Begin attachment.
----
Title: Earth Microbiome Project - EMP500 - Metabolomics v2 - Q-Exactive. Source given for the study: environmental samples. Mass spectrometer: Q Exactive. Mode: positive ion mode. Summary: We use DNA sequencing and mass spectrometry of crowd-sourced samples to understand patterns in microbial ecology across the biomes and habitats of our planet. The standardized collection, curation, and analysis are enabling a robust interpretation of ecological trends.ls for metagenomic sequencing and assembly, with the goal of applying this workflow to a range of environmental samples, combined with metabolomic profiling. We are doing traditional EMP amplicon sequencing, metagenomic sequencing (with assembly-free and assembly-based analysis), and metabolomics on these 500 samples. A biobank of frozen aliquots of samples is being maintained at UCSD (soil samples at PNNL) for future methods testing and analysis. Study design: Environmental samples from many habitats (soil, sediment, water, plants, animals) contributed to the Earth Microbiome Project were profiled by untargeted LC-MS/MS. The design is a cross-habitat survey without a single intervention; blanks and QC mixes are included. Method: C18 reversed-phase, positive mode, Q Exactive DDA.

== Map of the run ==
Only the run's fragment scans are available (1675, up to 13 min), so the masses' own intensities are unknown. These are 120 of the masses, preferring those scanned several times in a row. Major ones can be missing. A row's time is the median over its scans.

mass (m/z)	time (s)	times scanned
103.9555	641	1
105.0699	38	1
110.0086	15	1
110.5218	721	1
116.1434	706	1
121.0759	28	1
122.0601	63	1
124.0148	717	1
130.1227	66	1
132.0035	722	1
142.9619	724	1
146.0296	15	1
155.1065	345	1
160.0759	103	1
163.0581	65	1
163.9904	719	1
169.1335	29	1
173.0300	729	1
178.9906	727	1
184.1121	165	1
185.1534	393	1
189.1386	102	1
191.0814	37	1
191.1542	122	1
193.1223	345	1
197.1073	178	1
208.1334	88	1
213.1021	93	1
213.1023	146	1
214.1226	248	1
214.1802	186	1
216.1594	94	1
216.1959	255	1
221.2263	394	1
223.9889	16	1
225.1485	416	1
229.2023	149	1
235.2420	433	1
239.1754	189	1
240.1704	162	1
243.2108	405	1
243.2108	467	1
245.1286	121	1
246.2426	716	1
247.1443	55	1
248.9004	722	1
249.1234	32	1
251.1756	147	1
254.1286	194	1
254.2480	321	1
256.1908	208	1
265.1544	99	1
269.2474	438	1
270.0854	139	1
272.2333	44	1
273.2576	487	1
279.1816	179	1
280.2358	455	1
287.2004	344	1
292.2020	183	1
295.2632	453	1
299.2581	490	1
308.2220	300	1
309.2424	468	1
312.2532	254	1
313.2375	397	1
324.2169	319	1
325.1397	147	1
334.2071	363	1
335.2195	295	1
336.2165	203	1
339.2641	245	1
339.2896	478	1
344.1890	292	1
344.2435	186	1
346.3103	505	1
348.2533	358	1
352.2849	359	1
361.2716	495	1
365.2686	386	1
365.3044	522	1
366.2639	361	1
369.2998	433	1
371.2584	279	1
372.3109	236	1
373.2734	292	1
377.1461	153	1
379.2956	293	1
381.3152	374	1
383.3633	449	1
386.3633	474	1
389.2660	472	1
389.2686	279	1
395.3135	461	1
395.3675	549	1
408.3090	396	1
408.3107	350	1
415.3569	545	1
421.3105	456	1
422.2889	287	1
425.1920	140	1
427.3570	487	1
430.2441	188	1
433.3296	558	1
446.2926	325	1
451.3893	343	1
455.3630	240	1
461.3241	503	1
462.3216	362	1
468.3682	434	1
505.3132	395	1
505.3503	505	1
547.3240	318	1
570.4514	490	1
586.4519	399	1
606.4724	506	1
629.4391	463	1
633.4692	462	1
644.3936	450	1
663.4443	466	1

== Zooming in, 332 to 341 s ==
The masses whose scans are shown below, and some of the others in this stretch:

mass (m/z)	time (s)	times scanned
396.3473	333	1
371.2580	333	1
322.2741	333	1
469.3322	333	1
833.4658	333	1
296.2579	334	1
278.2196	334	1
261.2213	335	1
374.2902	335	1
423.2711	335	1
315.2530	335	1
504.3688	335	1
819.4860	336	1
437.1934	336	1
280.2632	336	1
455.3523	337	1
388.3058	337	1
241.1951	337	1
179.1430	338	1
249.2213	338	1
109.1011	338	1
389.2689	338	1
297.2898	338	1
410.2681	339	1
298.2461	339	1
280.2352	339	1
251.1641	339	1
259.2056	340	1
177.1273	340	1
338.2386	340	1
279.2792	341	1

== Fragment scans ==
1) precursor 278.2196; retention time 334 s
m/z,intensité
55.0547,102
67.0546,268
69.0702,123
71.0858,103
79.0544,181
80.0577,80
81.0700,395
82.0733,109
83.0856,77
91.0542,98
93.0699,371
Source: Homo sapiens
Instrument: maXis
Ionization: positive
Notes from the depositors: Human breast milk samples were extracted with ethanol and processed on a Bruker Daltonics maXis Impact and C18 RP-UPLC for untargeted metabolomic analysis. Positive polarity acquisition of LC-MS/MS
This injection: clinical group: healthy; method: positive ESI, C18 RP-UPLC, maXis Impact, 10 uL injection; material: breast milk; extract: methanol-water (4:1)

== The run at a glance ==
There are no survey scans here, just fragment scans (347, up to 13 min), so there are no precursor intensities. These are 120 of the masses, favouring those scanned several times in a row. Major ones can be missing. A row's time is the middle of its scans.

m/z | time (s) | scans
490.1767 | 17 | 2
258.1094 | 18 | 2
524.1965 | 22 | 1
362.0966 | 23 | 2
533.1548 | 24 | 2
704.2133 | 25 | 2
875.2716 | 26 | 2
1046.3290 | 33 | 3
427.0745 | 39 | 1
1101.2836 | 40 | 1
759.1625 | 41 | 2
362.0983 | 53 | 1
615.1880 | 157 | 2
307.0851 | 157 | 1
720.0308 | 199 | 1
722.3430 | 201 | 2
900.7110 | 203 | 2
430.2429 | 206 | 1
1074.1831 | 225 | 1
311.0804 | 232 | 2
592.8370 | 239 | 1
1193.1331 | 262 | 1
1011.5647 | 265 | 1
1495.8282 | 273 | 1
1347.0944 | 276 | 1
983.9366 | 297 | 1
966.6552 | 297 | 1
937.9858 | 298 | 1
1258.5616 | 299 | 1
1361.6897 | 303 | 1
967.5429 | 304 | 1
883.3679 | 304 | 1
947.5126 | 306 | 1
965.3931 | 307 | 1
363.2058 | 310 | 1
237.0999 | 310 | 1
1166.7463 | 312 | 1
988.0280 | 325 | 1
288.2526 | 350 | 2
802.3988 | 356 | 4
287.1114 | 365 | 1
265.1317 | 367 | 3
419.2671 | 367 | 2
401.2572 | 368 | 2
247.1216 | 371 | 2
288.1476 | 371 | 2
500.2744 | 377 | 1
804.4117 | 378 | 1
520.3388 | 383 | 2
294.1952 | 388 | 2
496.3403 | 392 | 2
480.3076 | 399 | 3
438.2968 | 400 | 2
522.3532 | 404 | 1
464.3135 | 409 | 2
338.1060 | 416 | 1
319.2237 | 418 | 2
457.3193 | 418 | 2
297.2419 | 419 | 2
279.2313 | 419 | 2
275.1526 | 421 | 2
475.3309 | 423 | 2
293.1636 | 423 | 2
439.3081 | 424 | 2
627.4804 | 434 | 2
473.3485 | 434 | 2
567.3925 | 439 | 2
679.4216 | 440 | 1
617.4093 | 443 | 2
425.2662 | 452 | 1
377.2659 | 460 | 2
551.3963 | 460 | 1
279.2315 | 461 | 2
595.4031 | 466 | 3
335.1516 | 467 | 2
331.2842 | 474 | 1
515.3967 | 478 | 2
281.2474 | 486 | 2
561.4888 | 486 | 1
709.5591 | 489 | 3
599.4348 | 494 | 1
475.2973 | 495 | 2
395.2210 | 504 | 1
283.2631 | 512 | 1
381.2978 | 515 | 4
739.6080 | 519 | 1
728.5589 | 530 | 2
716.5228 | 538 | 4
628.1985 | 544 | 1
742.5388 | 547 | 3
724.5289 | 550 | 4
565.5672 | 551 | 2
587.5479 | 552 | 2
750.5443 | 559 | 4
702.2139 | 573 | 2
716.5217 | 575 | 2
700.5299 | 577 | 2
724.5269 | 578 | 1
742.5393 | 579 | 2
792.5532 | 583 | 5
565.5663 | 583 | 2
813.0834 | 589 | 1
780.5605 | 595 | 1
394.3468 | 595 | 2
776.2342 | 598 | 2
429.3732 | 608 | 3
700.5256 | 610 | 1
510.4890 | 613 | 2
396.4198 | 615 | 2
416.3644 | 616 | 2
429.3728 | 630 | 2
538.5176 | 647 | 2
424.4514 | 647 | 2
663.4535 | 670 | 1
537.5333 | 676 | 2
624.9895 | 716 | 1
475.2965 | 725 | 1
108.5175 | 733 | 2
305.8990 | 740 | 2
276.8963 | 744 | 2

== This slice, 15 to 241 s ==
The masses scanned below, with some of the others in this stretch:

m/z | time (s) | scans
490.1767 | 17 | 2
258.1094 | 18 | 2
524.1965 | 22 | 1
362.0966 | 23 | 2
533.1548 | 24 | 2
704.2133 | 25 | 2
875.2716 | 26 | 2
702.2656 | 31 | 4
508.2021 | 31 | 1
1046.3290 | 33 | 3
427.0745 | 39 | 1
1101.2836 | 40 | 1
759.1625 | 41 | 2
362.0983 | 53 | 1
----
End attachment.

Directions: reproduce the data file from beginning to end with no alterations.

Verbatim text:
Title: Earth Microbiome Project - EMP500 - Metabolomics v2 - Q-Exactive. Source given for the study: environmental samples. Mass spectrometer: Q Exactive. Mode: positive ion mode. Summary: We use DNA sequencing and mass spectrometry of crowd-sourced samples to understand patterns in microbial ecology across the biomes and habitats of our planet. The standardized collection, curation, and analysis are enabling a robust interpretation of ecological trends.ls for metagenomic sequencing and assembly, with the goal of applying this workflow to a range of environmental samples, combined with metabolomic profiling. We are doing traditional EMP amplicon sequencing, metagenomic sequencing (with assembly-free and assembly-based analysis), and metabolomics on these 500 samples. A biobank of frozen aliquots of samples is being maintained at UCSD (soil samples at PNNL) for future methods testing and analysis. Study design: Environmental samples from many habitats (soil, sediment, water, plants, animals) contributed to the Earth Microbiome Project were profiled by untargeted LC-MS/MS. The design is a cross-habitat survey without a single intervention; blanks and QC mixes are included. Method: C18 reversed-phase, positive mode, Q Exactive DDA.

== Map of the run ==
Only the run's fragment scans are available (1675, up to 13 min), so the masses' own intensities are unknown. These are 120 of the masses, preferring those scanned several times in a row. Major ones can be missing. A row's time is the median over its scans.

mass (m/z)	time (s)	times scanned
103.9555	641	1
105.0699	38	1
110.0086	15	1
110.5218	721	1
116.1434	706	1
121.0759	28	1
122.0601	63	1
124.0148	717	1
130.1227	66	1
132.0035	722	1
142.9619	724	1
146.0296	15	1
155.1065	345	1
160.0759	103	1
163.0581	65	1
163.9904	719	1
169.1335	29	1
173.0300	729	1
178.9906	727	1
184.1121	165	1
185.1534	393	1
189.1386	102	1
191.0814	37	1
191.1542	122	1
193.1223	345	1
197.1073	178	1
208.1334	88	1
213.1021	93	1
213.1023	146	1
214.1226	248	1
214.1802	186	1
216.1594	94	1
216.1959	255	1
221.2263	394	1
223.9889	16	1
225.1485	416	1
229.2023	149	1
235.2420	433	1
239.1754	189	1
240.1704	162	1
243.2108	405	1
243.2108	467	1
245.1286	121	1
246.2426	716	1
247.1443	55	1
248.9004	722	1
249.1234	32	1
251.1756	147	1
254.1286	194	1
254.2480	321	1
256.1908	208	1
265.1544	99	1
269.2474	438	1
270.0854	139	1
272.2333	44	1
273.2576	487	1
279.1816	179	1
280.2358	455	1
287.2004	344	1
292.2020	183	1
295.2632	453	1
299.2581	490	1
308.2220	300	1
309.2424	468	1
312.2532	254	1
313.2375	397	1
324.2169	319	1
325.1397	147	1
334.2071	363	1
335.2195	295	1
336.2165	203	1
339.2641	245	1
339.2896	478	1
344.1890	292	1
344.2435	186	1
346.3103	505	1
348.2533	358	1
352.2849	359	1
361.2716	495	1
365.2686	386	1
365.3044	522	1
366.2639	361	1
369.2998	433	1
371.2584	279	1
372.3109	236	1
373.2734	292	1
377.1461	153	1
379.2956	293	1
381.3152	374	1
383.3633	449	1
386.3633	474	1
389.2660	472	1
389.2686	279	1
395.3135	461	1
395.3675	549	1
408.3090	396	1
408.3107	350	1
415.3569	545	1
421.3105	456	1
422.2889	287	1
425.1920	140	1
427.3570	487	1
430.2441	188	1
433.3296	558	1
446.2926	325	1
451.3893	343	1
455.3630	240	1
461.3241	503	1
462.3216	362	1
468.3682	434	1
505.3132	395	1
505.3503	505	1
547.3240	318	1
570.4514	490	1
586.4519	399	1
606.4724	506	1
629.4391	463	1
633.4692	462	1
644.3936	450	1
663.4443	466	1

== Zooming in, 332 to 341 s ==
The masses whose scans are shown below, and some of the others in this stretch:

mass (m/z)	time (s)	times scanned
396.3473	333	1
371.2580	333	1
322.2741	333	1
469.3322	333	1
833.4658	333	1
296.2579	334	1
278.2196	334	1
261.2213	335	1
374.2902	335	1
423.2711	335	1
315.2530	335	1
504.3688	335	1
819.4860	336	1
437.1934	336	1
280.2632	336	1
455.3523	337	1
388.3058	337	1
241.1951	337	1
179.1430	338	1
249.2213	338	1
109.1011	338	1
389.2689	338	1
297.2898	338	1
410.2681	339	1
298.2461	339	1
280.2352	339	1
251.1641	339	1
259.2056	340	1
177.1273	340	1
338.2386	340	1
279.2792	341	1

== Fragment scans ==
1) precursor 278.2196; retention time 334 s
m/z,intensité
55.0547,102
67.0546,268
69.0702,123
71.0858,103
79.0544,181
80.0577,80
81.0700,395
82.0733,109
83.0856,77
91.0542,98
93.0699,371
Source: Homo sapiens
Instrument: maXis
Ionization: positive
Notes from the depositors: Human breast milk samples were extracted with ethanol and processed on a Bruker Daltonics maXis Impact and C18 RP-UPLC for untargeted metabolomic analysis. Positive polarity acquisition of LC-MS/MS
This injection: clinical group: healthy; method: positive ESI, C18 RP-UPLC, maXis Impact, 10 uL injection; material: breast milk; extract: methanol-water (4:1)

== The run at a glance ==
There are no survey scans here, just fragment scans (347, up to 13 min), so there are no precursor intensities. These are 120 of the masses, favouring those scanned several times in a row. Major ones can be missing. A row's time is the middle of its scans.

m/z | time (s) | scans
490.1767 | 17 | 2
258.1094 | 18 | 2
524.1965 | 22 | 1
362.0966 | 23 | 2
533.1548 | 24 | 2
704.2133 | 25 | 2
875.2716 | 26 | 2
1046.3290 | 33 | 3
427.0745 | 39 | 1
1101.2836 | 40 | 1
759.1625 | 41 | 2
362.0983 | 53 | 1
615.1880 | 157 | 2
307.0851 | 157 | 1
720.0308 | 199 | 1
722.3430 | 201 | 2
900.7110 | 203 | 2
430.2429 | 206 | 1
1074.1831 | 225 | 1
311.0804 | 232 | 2
592.8370 | 239 | 1
1193.1331 | 262 | 1
1011.5647 | 265 | 1
1495.8282 | 273 | 1
1347.0944 | 276 | 1
983.9366 | 297 | 1
966.6552 | 297 | 1
937.9858 | 298 | 1
1258.5616 | 299 | 1
1361.6897 | 303 | 1
967.5429 | 304 | 1
883.3679 | 304 | 1
947.5126 | 306 | 1
965.3931 | 307 | 1
363.2058 | 310 | 1
237.0999 | 310 | 1
1166.7463 | 312 | 1
988.0280 | 325 | 1
288.2526 | 350 | 2
802.3988 | 356 | 4
287.1114 | 365 | 1
265.1317 | 367 | 3
419.2671 | 367 | 2
401.2572 | 368 | 2
247.1216 | 371 | 2
288.1476 | 371 | 2
500.2744 | 377 | 1
804.4117 | 378 | 1
520.3388 | 383 | 2
294.1952 | 388 | 2
496.3403 | 392 | 2
480.3076 | 399 | 3
438.2968 | 400 | 2
522.3532 | 404 | 1
464.3135 | 409 | 2
338.1060 | 416 | 1
319.2237 | 418 | 2
457.3193 | 418 | 2
297.2419 | 419 | 2
279.2313 | 419 | 2
275.1526 | 421 | 2
475.3309 | 423 | 2
293.1636 | 423 | 2
439.3081 | 424 | 2
627.4804 | 434 | 2
473.3485 | 434 | 2
567.3925 | 439 | 2
679.4216 | 440 | 1
617.4093 | 443 | 2
425.2662 | 452 | 1
377.2659 | 460 | 2
551.3963 | 460 | 1
279.2315 | 461 | 2
595.4031 | 466 | 3
335.1516 | 467 | 2
331.2842 | 474 | 1
515.3967 | 478 | 2
281.2474 | 486 | 2
561.4888 | 486 | 1
709.5591 | 489 | 3
599.4348 | 494 | 1
475.2973 | 495 | 2
395.2210 | 504 | 1
283.2631 | 512 | 1
381.2978 | 515 | 4
739.6080 | 519 | 1
728.5589 | 530 | 2
716.5228 | 538 | 4
628.1985 | 544 | 1
742.5388 | 547 | 3
724.5289 | 550 | 4
565.5672 | 551 | 2
587.5479 | 552 | 2
750.5443 | 559 | 4
702.2139 | 573 | 2
716.5217 | 575 | 2
700.5299 | 577 | 2
724.5269 | 578 | 1
742.5393 | 579 | 2
792.5532 | 583 | 5
565.5663 | 583 | 2
813.0834 | 589 | 1
780.5605 | 595 | 1
394.3468 | 595 | 2
776.2342 | 598 | 2
429.3732 | 608 | 3
700.5256 | 610 | 1
510.4890 | 613 | 2
396.4198 | 615 | 2
416.3644 | 616 | 2
429.3728 | 630 | 2
538.5176 | 647 | 2
424.4514 | 647 | 2
663.4535 | 670 | 1
537.5333 | 676 | 2
624.9895 | 716 | 1
475.2965 | 725 | 1
108.5175 | 733 | 2
305.8990 | 740 | 2
276.8963 | 744 | 2

== This slice, 15 to 241 s ==
The masses scanned below, with some of the others in this stretch:

m/z | time (s) | scans
490.1767 | 17 | 2
258.1094 | 18 | 2
524.1965 | 22 | 1
362.0966 | 23 | 2
533.1548 | 24 | 2
704.2133 | 25 | 2
875.2716 | 26 | 2
702.2656 | 31 | 4
508.2021 | 31 | 1
1046.3290 | 33 | 3
427.0745 | 39 | 1
1101.2836 | 40 | 1
759.1625 | 41 | 2
362.0983 | 53 | 1